The mainstream Republican Party initially rejected Donald Trump’s detestable campaign run in 2016, but appeared to buy in when it appeared he had a path to power. I recall references from U.S. Sens. Mitch McConnell and Lindsey Graham in the past that winning was what mattered. This I remember specifically in the Brett Kavanaugh Supreme Court appointment.

"All is fair in love and war," a proverb attributed to John Lyly's Euphues, published on Christmas of 1578, may apply. Other quotes that seem to encapsulate these politicians are: Vince Lombardi’s “Winners never quit and quitters never win” and “Winning is not everything, but wanting to win is.”

A question is: Are we in a "war," is this love or is politics a game? Discounting love, my own opinion is that the Republican Party in the past have treated their struggle to obtain and retain power first as a game, but their figurehead has now plunged them headfirst into a "war." There is also fear among the obsequious right from potential primary challengers.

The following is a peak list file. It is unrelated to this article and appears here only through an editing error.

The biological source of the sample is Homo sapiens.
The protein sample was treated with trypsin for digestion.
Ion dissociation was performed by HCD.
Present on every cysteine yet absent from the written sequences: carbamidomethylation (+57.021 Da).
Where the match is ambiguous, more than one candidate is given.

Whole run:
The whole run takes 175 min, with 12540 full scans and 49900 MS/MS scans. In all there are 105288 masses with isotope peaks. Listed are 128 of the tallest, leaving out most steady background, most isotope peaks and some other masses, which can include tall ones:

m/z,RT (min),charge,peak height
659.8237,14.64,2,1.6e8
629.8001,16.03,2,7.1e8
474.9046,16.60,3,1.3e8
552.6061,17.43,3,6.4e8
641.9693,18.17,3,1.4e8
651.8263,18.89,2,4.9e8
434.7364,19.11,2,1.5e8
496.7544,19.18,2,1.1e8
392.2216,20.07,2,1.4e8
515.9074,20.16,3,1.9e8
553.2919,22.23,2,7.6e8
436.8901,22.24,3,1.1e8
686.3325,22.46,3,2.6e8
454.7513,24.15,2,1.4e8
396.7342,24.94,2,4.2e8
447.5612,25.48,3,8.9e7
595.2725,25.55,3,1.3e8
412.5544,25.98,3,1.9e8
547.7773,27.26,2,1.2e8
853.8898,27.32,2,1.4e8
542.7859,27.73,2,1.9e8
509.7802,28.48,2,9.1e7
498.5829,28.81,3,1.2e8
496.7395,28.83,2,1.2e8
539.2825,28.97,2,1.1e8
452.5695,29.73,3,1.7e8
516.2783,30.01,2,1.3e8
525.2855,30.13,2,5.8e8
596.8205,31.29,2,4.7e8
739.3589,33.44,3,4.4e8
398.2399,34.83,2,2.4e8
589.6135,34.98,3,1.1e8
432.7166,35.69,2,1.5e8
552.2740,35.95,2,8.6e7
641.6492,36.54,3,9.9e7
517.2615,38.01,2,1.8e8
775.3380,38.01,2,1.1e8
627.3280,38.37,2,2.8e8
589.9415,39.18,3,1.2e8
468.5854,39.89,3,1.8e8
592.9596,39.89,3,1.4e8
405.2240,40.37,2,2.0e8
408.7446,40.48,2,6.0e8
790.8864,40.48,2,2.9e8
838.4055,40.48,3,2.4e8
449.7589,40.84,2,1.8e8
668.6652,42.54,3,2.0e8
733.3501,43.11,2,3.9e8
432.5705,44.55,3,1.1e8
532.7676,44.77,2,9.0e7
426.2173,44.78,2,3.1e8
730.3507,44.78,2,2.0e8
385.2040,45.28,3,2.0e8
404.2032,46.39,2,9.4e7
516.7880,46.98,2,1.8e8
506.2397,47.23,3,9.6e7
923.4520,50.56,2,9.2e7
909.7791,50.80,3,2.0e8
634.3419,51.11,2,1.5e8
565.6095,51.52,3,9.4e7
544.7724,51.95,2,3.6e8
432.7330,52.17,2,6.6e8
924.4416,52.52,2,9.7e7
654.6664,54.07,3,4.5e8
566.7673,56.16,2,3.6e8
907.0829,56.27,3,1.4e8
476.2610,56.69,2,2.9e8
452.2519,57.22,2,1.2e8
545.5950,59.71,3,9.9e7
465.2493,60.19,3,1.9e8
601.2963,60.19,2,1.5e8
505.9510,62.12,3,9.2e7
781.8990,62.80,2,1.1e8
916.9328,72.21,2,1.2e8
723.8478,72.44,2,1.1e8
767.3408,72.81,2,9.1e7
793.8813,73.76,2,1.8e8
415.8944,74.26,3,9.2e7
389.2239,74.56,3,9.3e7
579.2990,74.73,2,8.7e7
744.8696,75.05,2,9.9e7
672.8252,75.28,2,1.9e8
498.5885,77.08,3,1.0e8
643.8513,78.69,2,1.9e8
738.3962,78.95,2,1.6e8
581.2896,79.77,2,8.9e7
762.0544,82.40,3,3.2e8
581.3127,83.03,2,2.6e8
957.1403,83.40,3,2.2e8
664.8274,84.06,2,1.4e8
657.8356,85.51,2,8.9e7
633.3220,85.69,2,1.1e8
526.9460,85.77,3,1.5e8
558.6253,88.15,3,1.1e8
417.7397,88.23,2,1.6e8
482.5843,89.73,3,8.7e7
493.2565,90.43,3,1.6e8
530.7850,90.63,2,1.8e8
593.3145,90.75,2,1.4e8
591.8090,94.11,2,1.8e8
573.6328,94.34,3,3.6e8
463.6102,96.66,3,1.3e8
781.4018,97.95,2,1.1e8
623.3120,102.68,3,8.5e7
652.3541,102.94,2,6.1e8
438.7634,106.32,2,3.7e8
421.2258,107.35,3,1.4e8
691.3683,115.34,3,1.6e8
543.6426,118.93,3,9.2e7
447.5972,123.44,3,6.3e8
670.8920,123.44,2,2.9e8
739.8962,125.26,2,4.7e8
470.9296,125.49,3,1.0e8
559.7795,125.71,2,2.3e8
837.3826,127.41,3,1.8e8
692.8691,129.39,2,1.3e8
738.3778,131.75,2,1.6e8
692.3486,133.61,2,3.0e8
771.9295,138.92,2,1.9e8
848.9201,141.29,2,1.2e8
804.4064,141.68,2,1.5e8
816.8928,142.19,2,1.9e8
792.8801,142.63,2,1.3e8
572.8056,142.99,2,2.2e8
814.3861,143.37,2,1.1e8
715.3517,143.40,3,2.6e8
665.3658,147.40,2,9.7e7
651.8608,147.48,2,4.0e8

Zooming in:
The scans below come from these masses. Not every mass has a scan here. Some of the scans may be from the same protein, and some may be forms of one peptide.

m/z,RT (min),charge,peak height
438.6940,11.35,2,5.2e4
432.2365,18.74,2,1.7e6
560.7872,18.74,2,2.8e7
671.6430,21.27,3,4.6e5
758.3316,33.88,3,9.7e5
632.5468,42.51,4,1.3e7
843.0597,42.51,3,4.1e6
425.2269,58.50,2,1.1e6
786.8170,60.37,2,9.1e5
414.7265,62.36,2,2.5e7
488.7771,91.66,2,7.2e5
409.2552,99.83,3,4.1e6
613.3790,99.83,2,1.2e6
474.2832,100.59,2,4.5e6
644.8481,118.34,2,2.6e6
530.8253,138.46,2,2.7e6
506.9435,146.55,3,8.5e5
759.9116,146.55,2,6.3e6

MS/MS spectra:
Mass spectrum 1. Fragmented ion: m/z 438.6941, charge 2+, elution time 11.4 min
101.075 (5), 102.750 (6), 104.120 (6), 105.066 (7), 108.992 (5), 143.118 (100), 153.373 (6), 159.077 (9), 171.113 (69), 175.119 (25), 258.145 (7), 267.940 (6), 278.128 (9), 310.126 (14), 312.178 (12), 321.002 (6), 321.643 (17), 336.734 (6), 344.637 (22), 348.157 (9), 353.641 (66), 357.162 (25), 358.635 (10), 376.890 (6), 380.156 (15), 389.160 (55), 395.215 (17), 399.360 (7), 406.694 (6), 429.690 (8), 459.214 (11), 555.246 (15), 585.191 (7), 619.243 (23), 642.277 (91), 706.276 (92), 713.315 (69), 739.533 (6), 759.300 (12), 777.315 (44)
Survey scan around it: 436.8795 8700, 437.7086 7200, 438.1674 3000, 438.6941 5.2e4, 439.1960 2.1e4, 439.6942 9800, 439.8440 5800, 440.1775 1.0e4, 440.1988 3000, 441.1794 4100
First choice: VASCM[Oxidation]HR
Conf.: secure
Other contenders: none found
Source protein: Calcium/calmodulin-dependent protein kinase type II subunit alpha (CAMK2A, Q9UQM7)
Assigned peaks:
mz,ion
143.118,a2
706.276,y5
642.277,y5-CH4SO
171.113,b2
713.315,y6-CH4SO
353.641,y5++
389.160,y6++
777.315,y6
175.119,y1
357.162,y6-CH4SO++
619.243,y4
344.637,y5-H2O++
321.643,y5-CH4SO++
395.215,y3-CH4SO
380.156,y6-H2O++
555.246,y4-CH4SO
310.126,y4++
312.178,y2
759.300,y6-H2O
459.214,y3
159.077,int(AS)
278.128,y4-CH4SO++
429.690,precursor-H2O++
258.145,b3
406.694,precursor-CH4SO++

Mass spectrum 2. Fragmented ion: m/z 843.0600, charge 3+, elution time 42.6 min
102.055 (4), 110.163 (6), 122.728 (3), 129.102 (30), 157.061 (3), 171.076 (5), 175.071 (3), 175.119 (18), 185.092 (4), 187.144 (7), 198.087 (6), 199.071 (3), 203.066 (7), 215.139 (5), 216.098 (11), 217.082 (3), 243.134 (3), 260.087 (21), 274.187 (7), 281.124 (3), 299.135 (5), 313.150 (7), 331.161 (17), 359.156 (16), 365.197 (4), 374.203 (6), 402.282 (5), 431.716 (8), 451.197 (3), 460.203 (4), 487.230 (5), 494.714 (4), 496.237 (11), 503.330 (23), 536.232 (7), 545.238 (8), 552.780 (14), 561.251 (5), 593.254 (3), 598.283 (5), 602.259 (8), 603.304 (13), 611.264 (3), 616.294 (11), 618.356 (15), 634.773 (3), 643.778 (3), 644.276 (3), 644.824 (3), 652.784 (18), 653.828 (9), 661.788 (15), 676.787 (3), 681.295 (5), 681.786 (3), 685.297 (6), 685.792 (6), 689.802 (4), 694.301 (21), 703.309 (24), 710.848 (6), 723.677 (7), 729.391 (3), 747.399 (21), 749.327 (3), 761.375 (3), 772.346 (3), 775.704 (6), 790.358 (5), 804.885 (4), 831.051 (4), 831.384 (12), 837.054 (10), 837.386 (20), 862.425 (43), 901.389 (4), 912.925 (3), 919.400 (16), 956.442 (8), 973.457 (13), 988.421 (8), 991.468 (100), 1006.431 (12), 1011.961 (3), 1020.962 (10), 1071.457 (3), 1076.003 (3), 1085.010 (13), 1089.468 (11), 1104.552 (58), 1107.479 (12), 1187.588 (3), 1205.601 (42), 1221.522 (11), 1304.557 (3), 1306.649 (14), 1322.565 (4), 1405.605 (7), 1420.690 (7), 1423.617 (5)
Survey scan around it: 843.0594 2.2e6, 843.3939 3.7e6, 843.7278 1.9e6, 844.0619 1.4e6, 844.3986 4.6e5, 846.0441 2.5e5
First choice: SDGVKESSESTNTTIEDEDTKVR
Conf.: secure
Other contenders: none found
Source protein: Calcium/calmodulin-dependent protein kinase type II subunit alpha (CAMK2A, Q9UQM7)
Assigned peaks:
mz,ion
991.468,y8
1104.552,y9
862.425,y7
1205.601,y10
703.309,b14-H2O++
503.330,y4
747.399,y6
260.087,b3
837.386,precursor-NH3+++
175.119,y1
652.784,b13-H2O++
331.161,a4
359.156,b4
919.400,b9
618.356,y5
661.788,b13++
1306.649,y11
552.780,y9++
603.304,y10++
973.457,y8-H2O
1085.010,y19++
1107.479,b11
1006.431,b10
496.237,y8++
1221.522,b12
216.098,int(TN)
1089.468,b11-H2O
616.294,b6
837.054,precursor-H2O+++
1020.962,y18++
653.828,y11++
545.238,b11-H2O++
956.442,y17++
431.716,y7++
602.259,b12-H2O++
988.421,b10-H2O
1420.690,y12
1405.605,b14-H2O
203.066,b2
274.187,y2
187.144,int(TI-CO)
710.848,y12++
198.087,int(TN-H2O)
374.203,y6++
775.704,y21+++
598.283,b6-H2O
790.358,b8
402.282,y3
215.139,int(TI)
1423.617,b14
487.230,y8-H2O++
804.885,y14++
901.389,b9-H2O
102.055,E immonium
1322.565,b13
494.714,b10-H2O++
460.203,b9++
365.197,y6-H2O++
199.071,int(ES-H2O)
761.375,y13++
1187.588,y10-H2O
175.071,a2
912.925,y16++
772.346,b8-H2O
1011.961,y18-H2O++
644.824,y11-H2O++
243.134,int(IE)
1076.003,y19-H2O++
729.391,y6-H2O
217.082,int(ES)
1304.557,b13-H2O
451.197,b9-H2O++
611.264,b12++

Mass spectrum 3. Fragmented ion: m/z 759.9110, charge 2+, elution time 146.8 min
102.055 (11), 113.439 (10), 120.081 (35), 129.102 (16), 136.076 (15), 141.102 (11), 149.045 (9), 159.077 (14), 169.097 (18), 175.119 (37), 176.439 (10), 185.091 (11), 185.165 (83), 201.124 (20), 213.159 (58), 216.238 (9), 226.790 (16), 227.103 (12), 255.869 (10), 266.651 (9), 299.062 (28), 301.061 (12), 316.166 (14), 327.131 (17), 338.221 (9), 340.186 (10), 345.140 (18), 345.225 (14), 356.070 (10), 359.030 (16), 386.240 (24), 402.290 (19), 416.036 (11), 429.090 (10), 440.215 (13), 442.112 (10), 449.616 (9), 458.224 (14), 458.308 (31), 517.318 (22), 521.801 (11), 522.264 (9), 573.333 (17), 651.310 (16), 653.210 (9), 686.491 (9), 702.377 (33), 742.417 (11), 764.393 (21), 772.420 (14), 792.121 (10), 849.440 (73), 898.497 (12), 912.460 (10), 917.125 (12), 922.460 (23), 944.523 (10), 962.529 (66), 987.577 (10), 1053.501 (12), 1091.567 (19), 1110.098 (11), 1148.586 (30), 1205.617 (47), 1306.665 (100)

There appears to be no solution to this intractable situation other than vote for reasonable representation. Who’s wanting rules to rule again and laws to govern again? I do.

Erwin Curry,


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